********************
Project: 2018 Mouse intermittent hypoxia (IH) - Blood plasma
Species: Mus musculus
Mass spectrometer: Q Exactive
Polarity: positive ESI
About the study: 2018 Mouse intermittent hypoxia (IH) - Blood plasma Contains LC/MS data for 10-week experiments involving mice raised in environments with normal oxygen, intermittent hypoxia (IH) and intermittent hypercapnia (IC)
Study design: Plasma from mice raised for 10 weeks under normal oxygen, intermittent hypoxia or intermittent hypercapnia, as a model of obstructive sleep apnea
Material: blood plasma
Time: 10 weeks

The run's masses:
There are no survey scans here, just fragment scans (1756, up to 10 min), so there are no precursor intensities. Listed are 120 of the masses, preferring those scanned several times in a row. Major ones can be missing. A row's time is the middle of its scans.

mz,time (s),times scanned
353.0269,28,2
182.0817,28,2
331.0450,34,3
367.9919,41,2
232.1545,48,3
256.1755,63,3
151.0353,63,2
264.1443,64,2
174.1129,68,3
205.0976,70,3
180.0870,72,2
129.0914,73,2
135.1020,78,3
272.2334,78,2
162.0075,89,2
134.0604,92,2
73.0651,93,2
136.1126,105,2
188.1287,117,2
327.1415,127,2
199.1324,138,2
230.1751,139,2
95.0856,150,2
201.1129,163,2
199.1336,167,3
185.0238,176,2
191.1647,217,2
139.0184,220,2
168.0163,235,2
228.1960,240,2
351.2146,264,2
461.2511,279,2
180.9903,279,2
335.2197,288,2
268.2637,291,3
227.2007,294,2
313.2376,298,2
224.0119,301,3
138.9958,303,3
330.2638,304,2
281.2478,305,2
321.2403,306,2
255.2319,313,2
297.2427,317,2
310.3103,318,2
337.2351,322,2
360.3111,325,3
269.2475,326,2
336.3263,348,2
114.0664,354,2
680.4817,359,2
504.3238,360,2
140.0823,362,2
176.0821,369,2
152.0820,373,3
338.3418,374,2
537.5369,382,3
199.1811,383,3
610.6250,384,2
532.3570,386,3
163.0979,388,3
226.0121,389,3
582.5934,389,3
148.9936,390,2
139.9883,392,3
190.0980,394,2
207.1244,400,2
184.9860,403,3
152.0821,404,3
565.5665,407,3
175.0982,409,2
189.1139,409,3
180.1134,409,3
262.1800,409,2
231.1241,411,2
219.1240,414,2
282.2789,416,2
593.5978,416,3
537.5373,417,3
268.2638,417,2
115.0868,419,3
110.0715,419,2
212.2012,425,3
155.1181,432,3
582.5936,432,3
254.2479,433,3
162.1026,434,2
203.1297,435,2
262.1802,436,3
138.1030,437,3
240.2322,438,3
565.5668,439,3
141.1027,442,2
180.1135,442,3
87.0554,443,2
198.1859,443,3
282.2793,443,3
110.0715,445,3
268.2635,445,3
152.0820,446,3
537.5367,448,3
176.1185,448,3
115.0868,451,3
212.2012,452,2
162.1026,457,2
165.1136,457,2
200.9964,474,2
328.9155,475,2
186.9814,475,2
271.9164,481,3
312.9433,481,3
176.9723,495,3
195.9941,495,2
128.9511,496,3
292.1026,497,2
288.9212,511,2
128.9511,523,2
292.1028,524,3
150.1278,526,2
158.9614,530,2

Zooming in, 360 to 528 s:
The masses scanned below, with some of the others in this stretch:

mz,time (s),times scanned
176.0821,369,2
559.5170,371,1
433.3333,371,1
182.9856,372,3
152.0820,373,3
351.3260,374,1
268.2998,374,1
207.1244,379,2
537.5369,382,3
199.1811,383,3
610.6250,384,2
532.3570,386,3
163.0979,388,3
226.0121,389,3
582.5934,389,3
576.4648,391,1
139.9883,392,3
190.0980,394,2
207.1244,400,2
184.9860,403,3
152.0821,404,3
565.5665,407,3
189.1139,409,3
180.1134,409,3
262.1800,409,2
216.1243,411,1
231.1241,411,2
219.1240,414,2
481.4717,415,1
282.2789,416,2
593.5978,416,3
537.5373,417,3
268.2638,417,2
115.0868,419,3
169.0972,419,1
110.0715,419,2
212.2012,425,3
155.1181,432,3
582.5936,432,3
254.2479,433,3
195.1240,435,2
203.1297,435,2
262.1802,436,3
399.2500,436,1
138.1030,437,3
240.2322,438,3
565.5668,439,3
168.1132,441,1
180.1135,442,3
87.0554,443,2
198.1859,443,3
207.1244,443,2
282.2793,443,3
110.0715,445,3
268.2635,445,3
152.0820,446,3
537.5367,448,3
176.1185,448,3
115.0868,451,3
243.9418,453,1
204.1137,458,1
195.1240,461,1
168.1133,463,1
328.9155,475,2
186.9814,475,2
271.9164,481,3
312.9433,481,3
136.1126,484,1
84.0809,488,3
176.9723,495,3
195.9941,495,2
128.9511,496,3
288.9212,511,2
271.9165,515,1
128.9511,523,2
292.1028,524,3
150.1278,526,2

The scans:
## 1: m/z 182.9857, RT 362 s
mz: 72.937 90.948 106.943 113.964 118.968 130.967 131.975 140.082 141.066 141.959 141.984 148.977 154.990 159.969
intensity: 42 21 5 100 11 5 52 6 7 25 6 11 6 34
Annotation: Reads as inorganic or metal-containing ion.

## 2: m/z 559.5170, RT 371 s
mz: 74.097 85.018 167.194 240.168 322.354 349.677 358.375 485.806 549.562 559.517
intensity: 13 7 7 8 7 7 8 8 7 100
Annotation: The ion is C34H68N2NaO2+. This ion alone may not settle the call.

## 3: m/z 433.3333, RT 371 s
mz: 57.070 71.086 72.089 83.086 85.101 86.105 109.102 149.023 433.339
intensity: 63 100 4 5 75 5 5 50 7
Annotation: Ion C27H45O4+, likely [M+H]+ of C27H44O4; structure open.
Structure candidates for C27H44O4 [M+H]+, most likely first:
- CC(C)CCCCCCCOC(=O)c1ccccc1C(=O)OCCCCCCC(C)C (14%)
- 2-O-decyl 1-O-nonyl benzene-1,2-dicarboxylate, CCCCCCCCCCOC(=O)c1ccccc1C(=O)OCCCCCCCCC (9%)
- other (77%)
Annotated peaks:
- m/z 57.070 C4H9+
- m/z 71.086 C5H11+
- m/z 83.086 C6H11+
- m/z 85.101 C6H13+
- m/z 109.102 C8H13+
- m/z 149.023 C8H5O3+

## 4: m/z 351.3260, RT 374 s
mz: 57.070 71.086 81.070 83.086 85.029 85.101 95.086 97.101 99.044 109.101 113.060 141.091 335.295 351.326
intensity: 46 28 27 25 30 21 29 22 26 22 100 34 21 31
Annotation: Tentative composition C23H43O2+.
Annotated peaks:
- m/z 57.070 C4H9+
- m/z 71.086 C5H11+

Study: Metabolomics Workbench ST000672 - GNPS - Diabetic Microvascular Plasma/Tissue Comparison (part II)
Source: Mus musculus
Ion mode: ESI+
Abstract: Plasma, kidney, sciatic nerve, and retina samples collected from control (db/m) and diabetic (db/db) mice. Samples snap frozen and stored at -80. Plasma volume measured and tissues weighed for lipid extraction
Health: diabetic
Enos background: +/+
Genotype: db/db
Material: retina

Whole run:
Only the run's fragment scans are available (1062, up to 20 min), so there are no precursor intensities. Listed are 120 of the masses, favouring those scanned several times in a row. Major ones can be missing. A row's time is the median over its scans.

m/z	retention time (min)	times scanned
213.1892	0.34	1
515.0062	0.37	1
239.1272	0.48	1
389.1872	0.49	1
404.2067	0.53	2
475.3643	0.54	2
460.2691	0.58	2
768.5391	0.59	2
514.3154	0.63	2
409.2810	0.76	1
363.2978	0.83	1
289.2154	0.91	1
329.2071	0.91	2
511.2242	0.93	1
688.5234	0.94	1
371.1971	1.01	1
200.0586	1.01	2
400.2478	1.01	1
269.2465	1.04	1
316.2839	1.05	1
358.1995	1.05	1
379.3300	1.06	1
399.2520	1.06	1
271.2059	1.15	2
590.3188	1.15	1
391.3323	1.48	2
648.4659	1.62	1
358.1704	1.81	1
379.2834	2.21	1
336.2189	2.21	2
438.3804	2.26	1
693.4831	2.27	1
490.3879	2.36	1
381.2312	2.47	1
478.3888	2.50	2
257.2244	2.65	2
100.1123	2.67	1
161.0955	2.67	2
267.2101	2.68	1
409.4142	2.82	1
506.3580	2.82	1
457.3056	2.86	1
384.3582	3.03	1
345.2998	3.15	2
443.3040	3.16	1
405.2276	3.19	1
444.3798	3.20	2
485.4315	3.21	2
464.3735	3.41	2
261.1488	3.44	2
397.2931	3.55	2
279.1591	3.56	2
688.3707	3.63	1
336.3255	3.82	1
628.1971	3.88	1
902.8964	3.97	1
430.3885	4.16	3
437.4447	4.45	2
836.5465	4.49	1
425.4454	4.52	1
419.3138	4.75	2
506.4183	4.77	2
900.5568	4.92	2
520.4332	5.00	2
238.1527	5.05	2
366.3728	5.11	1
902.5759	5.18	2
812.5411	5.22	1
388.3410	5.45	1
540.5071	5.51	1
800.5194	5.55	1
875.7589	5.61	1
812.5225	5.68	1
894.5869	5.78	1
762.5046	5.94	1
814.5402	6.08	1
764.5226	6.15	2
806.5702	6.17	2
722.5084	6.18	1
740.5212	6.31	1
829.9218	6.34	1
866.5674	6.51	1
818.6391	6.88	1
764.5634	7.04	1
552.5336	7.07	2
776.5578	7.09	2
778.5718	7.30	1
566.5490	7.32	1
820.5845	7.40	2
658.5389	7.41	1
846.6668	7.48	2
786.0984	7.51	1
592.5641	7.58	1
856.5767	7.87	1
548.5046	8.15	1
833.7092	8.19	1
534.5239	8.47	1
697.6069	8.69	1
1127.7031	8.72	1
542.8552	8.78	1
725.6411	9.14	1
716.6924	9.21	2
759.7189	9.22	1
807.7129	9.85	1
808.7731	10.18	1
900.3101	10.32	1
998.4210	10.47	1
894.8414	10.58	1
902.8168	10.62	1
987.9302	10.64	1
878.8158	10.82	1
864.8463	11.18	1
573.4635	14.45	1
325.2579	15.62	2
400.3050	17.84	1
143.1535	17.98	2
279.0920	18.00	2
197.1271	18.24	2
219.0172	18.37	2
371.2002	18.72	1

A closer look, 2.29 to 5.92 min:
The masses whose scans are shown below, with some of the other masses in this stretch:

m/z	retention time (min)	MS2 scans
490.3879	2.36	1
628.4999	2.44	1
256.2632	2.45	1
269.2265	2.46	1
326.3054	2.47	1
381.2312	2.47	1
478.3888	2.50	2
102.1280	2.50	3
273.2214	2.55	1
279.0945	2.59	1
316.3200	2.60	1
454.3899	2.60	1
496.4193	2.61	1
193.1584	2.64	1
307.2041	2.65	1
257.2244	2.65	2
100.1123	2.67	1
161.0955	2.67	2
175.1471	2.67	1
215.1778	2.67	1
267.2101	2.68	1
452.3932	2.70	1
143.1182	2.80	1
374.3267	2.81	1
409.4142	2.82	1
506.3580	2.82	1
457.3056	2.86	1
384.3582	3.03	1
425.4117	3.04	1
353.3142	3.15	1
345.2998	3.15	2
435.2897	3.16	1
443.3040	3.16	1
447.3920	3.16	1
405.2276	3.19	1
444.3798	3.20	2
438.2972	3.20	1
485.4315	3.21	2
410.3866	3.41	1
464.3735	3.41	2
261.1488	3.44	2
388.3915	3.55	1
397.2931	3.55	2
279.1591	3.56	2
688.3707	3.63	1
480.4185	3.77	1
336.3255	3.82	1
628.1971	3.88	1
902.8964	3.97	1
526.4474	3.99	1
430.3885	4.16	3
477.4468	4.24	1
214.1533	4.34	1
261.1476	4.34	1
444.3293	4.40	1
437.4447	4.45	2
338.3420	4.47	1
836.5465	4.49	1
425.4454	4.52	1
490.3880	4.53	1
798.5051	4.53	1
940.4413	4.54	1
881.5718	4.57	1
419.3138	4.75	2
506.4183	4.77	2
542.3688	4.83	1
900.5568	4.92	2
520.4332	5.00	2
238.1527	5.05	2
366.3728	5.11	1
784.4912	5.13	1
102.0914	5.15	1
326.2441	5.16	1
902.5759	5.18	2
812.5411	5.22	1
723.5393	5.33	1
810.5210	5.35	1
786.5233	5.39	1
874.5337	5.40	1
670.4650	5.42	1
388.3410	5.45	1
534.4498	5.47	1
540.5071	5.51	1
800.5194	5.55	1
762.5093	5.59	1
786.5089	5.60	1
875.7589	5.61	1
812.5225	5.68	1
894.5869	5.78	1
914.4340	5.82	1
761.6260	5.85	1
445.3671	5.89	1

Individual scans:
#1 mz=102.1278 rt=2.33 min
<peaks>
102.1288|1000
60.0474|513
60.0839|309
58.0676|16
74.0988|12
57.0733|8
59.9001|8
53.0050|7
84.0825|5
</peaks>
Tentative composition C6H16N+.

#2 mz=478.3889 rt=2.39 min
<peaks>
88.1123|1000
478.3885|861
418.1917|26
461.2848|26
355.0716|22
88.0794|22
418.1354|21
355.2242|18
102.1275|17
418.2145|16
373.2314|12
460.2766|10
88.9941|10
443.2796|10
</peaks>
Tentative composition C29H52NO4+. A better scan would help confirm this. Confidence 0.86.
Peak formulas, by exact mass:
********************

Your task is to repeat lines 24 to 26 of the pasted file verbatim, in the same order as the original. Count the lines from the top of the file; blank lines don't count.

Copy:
135.1020,78,3
272.2334,78,2
162.0075,89,2